Last month, I had the pleasure of presenting at Lawyernomics 2017 in Las Vegas, a city where “betting” is a favorite but always risky, activity. My discussion, however, was not about betting the slots or roulette wheel, it was about betting on your brand – a bet that requires minimum risk and always results in a win.
Once you have perfected your excellent lawyering skills and are thinking about how to market yourself and your practice, branding is a term that often comes to mind. I defined branding for my Lawyernomics attendees as a concept that centers around “self-packaging,” and relayed some interesting thoughts about branding from great thinkers, both past, and present. One facet about branding that I think is so important is bringing out your best qualities and not trying to emulate someone else. Oscar Wilde sums this up perfectly when he says:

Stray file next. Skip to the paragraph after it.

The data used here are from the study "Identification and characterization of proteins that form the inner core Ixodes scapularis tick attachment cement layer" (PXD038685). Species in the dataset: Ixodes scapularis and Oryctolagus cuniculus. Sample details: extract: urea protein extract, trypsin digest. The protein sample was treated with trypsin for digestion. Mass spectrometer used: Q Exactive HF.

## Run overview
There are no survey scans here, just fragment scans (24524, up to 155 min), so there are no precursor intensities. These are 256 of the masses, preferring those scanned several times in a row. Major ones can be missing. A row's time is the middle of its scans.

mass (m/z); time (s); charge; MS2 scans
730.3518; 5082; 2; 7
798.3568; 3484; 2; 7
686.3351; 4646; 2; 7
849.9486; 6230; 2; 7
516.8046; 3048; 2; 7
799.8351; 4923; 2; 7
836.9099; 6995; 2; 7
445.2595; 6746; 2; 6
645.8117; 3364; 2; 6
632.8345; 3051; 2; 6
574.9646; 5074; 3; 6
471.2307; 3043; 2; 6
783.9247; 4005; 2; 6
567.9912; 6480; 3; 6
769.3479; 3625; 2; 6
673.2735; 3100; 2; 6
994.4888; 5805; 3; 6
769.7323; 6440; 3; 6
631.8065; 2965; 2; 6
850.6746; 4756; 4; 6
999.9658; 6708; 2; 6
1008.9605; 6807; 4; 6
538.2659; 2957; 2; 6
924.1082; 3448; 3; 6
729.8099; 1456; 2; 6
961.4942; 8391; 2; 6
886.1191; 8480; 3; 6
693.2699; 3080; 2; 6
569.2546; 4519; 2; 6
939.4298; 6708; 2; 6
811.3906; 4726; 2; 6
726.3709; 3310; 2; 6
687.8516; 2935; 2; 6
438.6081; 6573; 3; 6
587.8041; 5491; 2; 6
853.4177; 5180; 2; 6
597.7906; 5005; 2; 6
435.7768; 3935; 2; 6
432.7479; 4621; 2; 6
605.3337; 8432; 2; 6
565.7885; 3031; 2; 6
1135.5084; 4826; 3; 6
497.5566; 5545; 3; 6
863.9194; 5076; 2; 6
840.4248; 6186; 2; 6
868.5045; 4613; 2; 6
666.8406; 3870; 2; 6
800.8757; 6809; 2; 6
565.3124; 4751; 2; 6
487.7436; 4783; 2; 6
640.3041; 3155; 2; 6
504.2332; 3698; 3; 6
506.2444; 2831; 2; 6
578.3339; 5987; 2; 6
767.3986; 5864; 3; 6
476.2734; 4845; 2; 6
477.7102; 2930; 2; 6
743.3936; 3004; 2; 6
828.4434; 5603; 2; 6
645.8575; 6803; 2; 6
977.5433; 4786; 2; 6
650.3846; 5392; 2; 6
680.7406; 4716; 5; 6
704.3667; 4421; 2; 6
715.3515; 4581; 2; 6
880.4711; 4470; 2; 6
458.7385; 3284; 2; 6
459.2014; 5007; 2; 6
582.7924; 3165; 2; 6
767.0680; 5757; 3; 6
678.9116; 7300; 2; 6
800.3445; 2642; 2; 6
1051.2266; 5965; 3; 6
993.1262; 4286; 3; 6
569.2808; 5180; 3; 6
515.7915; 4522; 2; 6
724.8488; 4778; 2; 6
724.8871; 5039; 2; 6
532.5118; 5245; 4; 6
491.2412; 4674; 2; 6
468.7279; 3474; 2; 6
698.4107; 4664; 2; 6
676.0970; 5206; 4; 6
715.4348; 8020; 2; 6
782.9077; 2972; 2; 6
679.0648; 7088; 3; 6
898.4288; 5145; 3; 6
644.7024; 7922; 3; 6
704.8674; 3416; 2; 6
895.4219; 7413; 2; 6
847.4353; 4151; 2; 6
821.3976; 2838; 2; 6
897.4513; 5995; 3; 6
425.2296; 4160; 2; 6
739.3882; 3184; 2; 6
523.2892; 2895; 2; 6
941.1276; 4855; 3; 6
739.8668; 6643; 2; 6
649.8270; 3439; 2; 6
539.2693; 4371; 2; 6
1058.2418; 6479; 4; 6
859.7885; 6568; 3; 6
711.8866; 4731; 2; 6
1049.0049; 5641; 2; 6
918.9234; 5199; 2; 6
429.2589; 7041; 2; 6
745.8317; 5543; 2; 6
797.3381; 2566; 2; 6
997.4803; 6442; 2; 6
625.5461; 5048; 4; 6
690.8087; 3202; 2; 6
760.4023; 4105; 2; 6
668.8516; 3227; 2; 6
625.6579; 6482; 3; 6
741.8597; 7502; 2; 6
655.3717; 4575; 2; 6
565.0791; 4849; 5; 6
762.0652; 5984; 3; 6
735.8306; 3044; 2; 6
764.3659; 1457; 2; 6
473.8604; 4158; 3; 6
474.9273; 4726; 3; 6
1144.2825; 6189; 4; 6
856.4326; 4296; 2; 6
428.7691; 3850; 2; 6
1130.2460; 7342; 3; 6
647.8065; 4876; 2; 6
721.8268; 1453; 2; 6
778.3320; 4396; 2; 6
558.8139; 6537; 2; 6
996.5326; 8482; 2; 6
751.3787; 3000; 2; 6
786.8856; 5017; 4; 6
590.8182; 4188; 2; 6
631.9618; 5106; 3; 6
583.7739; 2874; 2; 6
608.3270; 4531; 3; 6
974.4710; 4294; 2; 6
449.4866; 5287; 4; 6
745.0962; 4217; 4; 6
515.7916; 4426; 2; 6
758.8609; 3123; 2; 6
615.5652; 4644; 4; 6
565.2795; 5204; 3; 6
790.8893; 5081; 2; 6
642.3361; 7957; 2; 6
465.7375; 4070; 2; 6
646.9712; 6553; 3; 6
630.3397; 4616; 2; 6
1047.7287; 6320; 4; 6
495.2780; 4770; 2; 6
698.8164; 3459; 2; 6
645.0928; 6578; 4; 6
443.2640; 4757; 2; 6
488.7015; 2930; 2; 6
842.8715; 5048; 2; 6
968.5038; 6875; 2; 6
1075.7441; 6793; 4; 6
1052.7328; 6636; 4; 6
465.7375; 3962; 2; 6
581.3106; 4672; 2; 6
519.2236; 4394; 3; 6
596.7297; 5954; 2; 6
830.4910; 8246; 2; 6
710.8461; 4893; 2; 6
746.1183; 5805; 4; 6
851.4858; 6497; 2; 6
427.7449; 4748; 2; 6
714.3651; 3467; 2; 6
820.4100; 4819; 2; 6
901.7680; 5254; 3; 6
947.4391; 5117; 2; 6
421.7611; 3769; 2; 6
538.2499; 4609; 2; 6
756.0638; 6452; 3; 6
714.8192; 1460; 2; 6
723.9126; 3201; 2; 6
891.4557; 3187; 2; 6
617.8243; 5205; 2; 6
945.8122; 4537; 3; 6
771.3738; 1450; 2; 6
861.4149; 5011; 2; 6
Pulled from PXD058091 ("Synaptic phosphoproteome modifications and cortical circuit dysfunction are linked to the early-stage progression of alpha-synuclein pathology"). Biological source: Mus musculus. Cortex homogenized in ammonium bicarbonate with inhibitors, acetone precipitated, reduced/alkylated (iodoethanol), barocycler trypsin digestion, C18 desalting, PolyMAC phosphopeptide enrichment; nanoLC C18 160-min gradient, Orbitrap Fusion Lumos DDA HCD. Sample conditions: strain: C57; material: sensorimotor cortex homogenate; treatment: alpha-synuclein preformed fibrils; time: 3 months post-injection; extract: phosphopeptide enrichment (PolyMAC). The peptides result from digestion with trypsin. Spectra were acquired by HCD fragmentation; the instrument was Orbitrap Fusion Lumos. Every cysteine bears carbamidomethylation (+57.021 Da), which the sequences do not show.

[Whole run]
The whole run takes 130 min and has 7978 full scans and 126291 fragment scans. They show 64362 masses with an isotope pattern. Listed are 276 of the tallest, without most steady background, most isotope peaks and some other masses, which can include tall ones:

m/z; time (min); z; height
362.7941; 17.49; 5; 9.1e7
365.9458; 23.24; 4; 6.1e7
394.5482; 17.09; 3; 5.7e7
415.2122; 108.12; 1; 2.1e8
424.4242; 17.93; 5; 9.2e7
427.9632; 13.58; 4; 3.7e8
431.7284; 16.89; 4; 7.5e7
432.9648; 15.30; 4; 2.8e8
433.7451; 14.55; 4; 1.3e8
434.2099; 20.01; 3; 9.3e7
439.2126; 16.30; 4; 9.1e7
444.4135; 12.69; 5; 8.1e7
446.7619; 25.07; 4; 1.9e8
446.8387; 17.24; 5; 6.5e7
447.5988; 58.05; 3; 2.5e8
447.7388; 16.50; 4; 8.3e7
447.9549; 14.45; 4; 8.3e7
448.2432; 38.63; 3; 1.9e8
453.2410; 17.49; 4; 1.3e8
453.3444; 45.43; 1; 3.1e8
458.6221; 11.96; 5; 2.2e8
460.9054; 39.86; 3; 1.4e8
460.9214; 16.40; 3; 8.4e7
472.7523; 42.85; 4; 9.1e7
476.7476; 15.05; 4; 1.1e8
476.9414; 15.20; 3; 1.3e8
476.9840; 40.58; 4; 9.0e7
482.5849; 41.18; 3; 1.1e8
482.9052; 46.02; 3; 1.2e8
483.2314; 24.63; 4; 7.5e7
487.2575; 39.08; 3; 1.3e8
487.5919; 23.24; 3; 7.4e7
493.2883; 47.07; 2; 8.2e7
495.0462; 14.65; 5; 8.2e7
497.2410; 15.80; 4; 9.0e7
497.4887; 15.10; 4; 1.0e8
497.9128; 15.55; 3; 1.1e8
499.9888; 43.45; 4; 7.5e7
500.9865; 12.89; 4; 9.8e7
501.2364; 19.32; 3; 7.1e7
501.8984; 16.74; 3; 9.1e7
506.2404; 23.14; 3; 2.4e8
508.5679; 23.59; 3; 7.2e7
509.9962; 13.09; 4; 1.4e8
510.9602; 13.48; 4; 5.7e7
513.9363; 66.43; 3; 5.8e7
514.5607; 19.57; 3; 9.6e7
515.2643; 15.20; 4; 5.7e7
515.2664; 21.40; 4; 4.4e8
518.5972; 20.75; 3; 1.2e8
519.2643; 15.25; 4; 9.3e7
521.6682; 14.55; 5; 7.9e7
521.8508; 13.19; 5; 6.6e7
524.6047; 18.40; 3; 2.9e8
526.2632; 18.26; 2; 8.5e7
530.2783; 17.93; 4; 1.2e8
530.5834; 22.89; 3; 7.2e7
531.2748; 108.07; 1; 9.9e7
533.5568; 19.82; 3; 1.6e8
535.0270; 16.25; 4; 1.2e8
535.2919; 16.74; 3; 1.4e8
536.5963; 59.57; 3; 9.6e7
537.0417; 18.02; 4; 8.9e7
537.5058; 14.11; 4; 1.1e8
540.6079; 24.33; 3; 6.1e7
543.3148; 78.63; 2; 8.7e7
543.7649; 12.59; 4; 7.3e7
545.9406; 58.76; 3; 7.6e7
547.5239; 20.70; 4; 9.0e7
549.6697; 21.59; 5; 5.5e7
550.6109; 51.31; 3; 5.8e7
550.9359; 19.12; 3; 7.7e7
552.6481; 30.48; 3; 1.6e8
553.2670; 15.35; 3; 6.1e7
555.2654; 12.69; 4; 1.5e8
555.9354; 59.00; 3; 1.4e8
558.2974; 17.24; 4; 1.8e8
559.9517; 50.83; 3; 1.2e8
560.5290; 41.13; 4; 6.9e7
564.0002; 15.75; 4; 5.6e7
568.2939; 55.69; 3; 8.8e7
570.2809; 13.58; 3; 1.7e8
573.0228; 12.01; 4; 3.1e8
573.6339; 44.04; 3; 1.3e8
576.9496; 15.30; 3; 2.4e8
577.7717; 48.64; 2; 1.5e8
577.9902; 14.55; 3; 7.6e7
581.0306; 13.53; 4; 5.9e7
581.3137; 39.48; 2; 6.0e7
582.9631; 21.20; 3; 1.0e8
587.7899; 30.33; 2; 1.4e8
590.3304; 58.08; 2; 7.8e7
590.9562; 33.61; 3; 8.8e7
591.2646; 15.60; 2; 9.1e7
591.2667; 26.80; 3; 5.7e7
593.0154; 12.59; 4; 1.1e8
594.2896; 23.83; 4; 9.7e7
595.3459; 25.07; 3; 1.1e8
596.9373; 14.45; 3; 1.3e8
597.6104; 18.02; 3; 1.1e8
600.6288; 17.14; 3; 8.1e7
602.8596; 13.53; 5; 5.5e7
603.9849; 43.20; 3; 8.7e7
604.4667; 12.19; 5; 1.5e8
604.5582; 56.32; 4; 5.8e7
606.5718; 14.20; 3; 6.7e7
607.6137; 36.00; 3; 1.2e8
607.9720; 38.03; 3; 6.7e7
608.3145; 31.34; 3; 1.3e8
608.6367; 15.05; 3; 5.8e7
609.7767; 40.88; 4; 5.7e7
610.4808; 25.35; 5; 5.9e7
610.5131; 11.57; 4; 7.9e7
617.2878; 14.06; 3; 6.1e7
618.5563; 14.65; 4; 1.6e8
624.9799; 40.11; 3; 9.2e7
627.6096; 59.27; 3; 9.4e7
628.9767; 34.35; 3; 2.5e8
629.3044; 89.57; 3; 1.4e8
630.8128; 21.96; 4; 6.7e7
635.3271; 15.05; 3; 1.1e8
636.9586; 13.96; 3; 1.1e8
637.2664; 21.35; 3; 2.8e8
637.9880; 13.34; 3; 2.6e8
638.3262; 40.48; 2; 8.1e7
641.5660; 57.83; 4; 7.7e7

“Be yourself, everyone else is already taken.”
I developed my brand by finding something that I enjoyed doing, appearing as a legal commentator on television, and used that skill and others such as writing and public speaking to develop a brand for myself and my practice. When you develop your brand you must consider your authentic self and consider your goals. It is also important to define your audience.
You cannot be everything to everybody
In implementing your brand, having a limited number of avenues to focus on (I suggest three) assures a directed and not scattered approach. Equally important is devoting yourself to your brand and making it part of what defines you as a person and a professional. A brand should grow and develop with you and your practice and will evolve over time.
Betting on your brand is a safe and secure bet because if done properly, it can lead to better career opportunities for you and industry recognition. Most importantly, it allows you to define yourself and your professional image rather than allow others to do it for you.
So take some time and think who and what you want to be and how you want others to think about you. The more you define that for yourself, the more successful you will be in the long run.